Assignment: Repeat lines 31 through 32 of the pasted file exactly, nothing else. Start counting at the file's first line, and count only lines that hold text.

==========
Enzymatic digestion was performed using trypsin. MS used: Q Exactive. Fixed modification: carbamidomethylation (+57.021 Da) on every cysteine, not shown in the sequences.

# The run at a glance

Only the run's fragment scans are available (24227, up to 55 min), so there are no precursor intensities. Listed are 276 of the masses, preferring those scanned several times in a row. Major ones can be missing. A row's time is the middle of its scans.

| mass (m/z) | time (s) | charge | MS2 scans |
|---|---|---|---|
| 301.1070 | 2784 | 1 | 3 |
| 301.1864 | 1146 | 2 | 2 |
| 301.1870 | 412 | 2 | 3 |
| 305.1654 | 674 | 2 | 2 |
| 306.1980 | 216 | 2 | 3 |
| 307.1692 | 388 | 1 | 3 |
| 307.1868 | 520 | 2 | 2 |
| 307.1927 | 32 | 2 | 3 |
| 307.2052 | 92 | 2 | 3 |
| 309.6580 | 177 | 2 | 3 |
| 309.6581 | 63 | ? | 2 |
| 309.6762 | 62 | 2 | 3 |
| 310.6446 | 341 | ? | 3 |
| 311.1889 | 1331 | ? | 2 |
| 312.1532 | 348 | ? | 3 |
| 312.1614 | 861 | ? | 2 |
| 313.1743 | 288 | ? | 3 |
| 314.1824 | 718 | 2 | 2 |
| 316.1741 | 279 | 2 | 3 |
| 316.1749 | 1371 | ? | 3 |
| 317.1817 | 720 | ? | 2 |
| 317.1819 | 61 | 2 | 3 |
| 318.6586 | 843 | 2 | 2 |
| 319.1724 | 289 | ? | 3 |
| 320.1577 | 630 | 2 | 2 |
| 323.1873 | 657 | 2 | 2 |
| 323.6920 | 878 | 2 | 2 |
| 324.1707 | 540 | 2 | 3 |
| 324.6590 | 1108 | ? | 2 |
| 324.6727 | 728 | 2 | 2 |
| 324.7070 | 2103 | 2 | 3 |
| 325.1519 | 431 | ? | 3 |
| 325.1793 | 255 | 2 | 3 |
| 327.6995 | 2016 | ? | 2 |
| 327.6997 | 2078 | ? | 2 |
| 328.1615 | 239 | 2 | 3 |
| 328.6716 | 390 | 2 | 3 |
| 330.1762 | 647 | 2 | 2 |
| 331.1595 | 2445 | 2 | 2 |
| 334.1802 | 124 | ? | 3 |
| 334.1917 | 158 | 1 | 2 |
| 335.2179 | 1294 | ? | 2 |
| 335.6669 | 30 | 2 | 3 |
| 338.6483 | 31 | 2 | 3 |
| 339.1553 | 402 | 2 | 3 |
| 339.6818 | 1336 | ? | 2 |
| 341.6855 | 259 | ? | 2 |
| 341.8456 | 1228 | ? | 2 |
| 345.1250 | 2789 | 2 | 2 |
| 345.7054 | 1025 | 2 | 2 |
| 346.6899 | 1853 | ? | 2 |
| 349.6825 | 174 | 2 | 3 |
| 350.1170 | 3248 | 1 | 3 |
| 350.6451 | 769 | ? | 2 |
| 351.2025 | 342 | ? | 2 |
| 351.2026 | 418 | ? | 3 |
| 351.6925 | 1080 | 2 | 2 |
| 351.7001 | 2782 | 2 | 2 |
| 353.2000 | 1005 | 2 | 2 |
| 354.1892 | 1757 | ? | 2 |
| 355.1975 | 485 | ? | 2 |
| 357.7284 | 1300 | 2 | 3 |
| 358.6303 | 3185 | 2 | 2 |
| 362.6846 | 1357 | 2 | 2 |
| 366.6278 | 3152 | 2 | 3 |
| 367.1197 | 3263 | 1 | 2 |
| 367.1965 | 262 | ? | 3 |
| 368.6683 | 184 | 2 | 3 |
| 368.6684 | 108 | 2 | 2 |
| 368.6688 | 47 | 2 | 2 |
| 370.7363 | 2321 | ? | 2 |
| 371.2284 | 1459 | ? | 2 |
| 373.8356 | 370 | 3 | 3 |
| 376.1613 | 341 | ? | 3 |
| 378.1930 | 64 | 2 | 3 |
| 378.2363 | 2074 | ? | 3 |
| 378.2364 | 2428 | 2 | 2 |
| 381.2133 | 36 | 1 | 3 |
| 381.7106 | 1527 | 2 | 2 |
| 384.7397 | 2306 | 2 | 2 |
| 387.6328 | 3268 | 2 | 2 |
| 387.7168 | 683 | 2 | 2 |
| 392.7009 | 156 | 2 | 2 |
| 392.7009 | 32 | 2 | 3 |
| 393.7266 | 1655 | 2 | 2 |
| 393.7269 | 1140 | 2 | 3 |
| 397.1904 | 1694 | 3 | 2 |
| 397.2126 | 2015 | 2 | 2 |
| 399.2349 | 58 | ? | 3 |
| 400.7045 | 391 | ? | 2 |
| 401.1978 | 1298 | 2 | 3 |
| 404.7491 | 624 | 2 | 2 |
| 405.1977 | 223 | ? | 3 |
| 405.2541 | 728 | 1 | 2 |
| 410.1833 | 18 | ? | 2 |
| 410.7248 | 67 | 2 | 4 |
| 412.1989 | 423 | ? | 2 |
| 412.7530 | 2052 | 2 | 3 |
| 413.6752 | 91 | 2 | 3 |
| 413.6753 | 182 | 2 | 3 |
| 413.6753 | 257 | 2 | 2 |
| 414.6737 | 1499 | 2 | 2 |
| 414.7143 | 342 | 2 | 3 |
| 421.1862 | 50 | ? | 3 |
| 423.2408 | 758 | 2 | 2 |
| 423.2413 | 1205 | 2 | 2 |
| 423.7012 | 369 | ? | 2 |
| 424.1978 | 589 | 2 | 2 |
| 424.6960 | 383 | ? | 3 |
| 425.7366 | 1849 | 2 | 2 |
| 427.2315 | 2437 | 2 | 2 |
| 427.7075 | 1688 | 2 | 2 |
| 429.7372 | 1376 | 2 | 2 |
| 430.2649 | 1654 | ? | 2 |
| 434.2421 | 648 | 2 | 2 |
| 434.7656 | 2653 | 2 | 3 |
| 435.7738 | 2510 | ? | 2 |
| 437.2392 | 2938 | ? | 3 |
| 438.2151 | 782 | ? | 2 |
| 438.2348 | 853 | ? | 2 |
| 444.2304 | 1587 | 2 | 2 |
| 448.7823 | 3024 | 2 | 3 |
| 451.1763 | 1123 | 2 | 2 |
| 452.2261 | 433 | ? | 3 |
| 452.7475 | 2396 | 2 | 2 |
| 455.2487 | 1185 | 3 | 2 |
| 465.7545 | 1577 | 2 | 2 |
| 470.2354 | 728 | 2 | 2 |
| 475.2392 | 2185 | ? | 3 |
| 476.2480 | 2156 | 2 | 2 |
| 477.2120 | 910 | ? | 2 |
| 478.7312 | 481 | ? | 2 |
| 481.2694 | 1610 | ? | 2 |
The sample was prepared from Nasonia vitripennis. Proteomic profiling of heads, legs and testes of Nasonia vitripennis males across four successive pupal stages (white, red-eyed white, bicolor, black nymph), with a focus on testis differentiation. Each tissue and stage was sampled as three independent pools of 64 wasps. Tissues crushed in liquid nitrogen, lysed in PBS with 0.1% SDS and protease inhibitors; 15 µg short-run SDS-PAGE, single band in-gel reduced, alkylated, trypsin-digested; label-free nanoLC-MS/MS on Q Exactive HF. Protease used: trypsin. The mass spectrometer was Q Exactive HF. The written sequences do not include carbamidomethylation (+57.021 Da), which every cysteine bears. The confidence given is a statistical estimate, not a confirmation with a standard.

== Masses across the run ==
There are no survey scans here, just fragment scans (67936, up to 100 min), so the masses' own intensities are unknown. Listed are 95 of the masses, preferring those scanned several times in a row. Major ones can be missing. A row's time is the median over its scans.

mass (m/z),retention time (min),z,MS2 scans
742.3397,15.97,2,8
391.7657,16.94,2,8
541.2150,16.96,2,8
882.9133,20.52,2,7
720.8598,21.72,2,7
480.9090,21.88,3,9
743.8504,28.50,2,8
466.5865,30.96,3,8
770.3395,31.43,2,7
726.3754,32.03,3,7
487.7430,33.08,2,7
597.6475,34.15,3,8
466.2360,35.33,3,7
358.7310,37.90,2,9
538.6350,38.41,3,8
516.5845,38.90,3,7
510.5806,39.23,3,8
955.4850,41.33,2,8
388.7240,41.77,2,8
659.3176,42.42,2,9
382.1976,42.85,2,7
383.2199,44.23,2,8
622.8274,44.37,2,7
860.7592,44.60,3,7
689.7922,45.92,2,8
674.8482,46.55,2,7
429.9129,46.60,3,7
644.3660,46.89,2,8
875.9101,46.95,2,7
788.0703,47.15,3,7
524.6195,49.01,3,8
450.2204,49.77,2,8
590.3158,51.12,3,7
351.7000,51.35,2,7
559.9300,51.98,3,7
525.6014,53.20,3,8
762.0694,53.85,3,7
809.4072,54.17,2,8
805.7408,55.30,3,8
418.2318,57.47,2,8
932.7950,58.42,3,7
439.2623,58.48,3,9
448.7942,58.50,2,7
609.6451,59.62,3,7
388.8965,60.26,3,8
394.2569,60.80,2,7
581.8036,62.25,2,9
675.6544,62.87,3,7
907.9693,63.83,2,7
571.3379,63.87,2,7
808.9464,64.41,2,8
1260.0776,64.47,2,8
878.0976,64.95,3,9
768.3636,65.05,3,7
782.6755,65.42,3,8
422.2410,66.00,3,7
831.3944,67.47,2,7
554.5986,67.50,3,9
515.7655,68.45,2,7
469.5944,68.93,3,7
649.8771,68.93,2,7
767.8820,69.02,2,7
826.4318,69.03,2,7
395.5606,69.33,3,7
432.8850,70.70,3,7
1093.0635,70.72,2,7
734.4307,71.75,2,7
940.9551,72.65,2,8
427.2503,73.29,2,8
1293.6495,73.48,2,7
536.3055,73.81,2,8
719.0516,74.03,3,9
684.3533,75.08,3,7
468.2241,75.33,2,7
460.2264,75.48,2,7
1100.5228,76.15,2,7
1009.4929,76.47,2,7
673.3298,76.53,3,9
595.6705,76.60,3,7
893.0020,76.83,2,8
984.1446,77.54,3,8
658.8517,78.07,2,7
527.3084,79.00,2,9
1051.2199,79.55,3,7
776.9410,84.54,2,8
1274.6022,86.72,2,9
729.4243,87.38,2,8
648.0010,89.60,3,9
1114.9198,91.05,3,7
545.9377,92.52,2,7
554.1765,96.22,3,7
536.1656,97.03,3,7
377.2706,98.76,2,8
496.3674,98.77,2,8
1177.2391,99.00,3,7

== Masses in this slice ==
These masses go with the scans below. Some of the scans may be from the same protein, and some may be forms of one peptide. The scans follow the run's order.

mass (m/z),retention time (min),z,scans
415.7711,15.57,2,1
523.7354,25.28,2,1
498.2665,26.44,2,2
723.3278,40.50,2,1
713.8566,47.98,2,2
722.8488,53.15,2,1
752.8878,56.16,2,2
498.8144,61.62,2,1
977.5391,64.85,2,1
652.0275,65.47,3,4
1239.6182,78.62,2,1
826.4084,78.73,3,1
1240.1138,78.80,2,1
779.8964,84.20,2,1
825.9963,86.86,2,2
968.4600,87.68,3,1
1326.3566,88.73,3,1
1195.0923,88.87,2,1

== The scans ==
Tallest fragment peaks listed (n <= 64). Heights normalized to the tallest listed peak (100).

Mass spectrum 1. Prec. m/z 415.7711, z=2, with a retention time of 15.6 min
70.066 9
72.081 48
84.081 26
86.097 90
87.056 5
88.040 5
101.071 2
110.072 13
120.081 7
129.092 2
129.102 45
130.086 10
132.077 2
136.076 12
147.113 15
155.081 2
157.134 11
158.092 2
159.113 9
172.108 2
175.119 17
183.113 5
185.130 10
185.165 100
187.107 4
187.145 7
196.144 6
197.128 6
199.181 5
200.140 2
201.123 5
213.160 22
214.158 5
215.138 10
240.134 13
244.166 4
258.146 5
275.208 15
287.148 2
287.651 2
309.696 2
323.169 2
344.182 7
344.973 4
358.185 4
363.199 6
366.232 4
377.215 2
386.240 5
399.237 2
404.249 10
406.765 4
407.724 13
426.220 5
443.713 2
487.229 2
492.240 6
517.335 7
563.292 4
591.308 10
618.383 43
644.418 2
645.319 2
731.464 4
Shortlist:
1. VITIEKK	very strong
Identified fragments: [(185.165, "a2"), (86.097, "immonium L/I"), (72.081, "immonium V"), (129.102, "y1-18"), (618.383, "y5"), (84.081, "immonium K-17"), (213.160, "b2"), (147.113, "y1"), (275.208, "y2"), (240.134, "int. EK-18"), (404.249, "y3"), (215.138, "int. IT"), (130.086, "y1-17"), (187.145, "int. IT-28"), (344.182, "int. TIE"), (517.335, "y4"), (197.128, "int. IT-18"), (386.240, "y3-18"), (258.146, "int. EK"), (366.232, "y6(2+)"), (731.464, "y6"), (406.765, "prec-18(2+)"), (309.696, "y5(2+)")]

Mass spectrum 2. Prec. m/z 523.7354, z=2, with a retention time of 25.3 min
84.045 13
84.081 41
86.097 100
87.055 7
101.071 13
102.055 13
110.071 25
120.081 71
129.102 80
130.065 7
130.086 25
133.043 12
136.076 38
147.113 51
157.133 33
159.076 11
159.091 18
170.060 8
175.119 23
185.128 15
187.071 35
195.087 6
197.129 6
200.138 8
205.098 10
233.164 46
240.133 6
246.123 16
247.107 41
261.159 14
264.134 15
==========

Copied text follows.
| 323.1873 | 657 | 2 | 2 |
| 323.6920 | 878 | 2 | 2 |